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Carbon Savings Calculation Methodology

Carbon Wallet aims to make green lifestyle count. It empowers users to track their Carbon Savings based on their green actions in three areas namely recycling, green dining and plant milk.  

To ensure robustness, an independent consultant, RESET Carbon, has been appointed to develop the calculation methodology of Carbon Savings based on scientific research studies and their professional expertise. 

1. Definition of Carbon Savings

Carbon Savings represent carbon emissions avoided by practising a green action when compared with its baseline action (e.g. consume a vegetarian meal vs a non-vegetarian meal, recycle a plastic bottle vs disposal at landfill).

Carbon Savings are calculated by comparing carbon emissions of a green action with its respective baseline action:

Carbon Savings = Carbon Emissions Baseline - Carbon Emissions Green Actions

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2. Calculation Methodology

2.1 Overview

The following table presents the Green and Baseline Actions for respective area based on which Carbon Savings are calculated.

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2.2 Recycling

Carbon Savings are calculated by comparing the emissions associated with the green action of recycling an item against the baseline action of disposing of it at landfill. The emission factors of both actions per item are determined with reference to different studies and databases, which includes lifecycle assessment (LCA) results published in a European Study of liquid containers and an evaluation of emission reductions associated with recycling.

Carbon Savings for recycling are calculated on a per-unit basis. A standard volume has been selected as the “representative volume” for each item for the calculation. For personal care plastic bottle, the representative volume and weight are estimated based on sampling of Carbon Wallet users’ submissions. As for other recyclables, the selection is based on reviewing local usage statistics and research.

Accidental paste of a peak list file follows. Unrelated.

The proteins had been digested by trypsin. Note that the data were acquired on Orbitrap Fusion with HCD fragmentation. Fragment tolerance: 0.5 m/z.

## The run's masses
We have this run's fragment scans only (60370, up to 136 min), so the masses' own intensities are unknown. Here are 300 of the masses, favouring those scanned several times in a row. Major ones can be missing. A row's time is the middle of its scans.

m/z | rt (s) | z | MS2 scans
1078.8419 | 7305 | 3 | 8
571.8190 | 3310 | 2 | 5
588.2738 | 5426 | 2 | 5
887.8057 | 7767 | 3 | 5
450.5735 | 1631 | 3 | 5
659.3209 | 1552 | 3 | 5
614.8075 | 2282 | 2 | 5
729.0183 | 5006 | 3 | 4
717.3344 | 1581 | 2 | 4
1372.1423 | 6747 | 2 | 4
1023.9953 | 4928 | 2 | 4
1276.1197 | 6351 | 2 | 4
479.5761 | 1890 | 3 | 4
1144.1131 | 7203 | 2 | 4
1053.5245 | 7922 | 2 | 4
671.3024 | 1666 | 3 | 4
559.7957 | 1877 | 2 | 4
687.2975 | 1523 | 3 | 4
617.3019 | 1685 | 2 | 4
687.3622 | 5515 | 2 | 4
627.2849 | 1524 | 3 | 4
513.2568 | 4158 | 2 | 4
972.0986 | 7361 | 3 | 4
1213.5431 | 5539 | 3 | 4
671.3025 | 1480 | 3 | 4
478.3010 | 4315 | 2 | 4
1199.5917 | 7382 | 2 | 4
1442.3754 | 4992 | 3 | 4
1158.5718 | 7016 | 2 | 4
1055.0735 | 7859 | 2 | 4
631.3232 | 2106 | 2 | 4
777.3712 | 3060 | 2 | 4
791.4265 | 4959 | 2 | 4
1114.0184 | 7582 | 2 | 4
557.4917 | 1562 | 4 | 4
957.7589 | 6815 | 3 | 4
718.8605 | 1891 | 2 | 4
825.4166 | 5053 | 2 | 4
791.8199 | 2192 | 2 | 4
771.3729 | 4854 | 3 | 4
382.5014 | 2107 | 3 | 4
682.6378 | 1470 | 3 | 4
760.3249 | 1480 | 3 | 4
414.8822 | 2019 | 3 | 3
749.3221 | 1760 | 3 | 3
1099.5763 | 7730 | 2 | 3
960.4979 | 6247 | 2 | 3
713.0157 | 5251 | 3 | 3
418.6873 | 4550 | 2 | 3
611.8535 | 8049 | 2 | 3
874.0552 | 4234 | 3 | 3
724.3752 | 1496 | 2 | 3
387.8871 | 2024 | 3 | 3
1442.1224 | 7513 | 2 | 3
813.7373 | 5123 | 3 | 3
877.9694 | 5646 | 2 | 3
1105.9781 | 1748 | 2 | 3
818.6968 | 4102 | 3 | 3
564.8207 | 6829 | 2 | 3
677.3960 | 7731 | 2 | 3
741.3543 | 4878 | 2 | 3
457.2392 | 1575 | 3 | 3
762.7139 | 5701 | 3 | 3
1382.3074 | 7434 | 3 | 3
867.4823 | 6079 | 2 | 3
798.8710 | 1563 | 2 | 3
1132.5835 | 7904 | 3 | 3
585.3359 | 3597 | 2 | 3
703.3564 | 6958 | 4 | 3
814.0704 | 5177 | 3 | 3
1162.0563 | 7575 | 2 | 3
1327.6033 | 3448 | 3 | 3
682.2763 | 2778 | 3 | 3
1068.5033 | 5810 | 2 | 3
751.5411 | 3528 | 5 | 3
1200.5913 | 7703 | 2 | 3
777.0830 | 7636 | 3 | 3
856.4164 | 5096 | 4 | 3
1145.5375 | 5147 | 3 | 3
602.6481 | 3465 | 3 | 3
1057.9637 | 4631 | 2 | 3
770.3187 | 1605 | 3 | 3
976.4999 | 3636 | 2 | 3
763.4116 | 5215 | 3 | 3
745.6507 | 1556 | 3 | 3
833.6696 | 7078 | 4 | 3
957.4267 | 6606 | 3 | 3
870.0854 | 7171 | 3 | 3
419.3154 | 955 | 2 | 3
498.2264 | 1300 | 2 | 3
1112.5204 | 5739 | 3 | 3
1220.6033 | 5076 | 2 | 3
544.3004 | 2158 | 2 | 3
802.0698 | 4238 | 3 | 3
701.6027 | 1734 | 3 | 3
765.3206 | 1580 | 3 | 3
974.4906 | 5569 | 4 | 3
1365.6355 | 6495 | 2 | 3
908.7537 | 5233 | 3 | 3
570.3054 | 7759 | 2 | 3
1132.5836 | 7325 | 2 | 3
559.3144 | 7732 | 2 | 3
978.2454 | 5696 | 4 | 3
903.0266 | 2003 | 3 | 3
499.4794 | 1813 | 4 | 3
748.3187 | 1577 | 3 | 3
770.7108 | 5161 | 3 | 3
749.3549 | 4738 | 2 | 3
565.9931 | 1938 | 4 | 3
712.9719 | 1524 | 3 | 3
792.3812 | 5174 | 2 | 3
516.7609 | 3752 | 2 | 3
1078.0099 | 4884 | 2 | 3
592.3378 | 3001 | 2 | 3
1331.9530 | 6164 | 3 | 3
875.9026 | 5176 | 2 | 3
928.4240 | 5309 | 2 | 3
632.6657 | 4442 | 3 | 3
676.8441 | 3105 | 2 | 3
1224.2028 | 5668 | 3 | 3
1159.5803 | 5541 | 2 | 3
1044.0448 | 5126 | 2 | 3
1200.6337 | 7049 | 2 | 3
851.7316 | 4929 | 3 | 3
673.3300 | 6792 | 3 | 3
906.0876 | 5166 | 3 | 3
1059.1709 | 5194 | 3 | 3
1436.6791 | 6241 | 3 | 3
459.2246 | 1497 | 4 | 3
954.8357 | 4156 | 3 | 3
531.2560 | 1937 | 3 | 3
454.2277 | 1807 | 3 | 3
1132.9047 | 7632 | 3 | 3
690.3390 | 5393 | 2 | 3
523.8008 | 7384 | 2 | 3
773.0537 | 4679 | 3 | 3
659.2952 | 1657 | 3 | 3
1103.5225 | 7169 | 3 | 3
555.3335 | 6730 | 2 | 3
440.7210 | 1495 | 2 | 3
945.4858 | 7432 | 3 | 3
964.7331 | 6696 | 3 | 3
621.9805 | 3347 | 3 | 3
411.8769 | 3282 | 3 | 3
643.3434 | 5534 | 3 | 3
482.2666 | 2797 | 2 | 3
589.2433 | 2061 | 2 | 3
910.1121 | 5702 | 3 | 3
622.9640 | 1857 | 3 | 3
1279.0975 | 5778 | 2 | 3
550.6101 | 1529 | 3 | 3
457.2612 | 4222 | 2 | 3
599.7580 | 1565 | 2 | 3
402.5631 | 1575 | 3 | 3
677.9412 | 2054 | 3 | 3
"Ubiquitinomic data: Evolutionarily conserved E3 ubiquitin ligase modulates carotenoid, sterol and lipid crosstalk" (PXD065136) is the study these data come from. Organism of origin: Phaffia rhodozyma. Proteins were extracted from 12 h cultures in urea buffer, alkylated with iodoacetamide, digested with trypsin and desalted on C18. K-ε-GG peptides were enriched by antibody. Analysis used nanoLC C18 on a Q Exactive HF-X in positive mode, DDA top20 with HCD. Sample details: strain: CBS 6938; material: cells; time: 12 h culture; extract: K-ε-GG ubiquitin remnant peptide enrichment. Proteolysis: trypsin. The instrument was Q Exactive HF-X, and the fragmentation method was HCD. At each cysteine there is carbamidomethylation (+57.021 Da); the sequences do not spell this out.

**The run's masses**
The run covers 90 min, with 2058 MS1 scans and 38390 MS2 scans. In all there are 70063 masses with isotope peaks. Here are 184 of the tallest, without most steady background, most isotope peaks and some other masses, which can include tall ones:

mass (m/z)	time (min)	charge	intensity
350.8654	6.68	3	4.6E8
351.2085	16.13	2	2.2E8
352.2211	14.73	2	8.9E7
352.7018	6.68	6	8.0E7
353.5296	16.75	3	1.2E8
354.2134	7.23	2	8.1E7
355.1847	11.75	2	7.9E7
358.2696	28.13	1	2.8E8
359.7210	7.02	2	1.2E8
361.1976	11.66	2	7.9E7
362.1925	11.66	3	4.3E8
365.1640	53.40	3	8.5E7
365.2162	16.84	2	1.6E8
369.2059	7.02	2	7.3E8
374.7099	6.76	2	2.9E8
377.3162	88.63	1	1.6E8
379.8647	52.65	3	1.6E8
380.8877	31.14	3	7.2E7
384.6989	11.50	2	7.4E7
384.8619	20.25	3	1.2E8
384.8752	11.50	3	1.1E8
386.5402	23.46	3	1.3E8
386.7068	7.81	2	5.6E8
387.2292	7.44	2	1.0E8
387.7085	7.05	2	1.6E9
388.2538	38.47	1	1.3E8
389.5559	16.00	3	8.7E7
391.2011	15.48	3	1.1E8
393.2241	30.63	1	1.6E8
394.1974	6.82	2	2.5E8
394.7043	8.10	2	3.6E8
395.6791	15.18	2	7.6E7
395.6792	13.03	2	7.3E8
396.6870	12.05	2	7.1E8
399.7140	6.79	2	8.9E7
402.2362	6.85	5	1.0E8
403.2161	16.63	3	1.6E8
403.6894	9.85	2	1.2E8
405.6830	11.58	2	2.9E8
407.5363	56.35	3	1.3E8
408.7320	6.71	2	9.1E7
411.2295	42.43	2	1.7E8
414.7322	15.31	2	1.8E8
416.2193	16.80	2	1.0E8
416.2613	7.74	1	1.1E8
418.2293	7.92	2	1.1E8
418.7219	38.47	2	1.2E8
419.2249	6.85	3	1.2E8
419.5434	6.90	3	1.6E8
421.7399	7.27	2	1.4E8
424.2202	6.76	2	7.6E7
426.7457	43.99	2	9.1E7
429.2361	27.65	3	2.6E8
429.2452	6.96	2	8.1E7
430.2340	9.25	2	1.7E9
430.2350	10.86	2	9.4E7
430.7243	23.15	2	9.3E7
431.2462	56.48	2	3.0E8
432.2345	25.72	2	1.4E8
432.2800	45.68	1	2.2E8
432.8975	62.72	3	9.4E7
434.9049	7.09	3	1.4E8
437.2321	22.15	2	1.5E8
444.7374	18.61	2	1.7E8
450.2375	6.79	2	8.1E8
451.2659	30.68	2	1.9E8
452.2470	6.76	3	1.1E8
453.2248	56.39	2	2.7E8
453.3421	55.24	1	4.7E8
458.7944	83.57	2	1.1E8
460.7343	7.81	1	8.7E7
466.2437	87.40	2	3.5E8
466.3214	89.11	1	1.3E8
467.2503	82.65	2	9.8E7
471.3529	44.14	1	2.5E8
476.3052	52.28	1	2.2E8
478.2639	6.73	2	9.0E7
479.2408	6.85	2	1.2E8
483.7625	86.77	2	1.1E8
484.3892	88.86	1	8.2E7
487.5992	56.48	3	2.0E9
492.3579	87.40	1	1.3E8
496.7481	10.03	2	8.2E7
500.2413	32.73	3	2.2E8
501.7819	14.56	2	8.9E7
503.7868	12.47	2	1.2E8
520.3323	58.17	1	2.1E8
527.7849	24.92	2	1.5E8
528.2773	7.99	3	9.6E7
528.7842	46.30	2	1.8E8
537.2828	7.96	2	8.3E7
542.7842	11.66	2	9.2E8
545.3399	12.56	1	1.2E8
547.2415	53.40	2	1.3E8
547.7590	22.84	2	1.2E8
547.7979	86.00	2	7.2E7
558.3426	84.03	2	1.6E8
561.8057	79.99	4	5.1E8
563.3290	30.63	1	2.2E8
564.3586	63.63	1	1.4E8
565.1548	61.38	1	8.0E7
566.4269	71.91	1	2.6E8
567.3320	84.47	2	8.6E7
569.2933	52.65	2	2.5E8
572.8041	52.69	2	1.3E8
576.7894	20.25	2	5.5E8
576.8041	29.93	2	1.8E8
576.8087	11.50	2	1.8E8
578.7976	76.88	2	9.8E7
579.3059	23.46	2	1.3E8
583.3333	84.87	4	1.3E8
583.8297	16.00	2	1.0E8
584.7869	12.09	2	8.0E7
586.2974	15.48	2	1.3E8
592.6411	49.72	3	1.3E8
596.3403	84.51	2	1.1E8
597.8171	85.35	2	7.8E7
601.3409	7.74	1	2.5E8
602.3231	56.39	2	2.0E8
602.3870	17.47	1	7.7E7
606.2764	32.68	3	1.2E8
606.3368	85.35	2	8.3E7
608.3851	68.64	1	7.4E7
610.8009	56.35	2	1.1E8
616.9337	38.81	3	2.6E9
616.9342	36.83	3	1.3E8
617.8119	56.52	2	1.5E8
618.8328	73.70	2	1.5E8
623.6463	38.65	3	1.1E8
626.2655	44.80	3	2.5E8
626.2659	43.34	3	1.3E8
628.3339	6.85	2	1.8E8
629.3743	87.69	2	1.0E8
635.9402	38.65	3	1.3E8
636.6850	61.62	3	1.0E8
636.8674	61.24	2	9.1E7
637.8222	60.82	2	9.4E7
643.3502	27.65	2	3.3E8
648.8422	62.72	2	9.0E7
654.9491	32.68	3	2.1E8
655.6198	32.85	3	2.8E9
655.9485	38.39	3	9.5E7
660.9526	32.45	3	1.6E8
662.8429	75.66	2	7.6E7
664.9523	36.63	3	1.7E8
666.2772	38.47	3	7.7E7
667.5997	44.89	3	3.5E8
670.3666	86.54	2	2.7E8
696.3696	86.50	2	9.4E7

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2.3 Green Dining

Carbon Savings are calculated by comparing the carbon emissions associated with the green action of having a vegetarian meal to the baseline action of having an average non-vegetarian meal. The calculation follows an ingredient composition defined by a study conducted by The University of Hong Kong.

Carbon emissions of different meals are derived from the summation of carbon emissions of all ingredients according to the composition of the respective meal types. For a vegetarian meal, meat is replaced by other ingredients such as grains, vegetables and fruits.

2.4 Plant Milk

The emission factors of both green action and baseline action are referenced from agribalyse, a French LCA database developed by The French Agency for Ecological Transition (ADEME) for the agriculture and food sector. The average milk content per coffee is determined as 149mL based on the global typical milk portion of 5 common milk coffee (i.e., latte, cappuccino, flat white, mocha & dirty). The emission difference between using dairy milk and plant milk (i.e., soy and oat milk) at this volume is then the carbon savings per coffee.

3. Carbon Savings Equivalencies

On the homepage of the Carbon Wallet App, users’ Carbon Savings are illustrated by linking with different activities (or “equivalencies”) to help them easily understand their contribution to reducing their carbon footprint. The table below presents the carbon emissions associated with these equivalencies.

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Want to learn more about our Carbon Savings Methodology?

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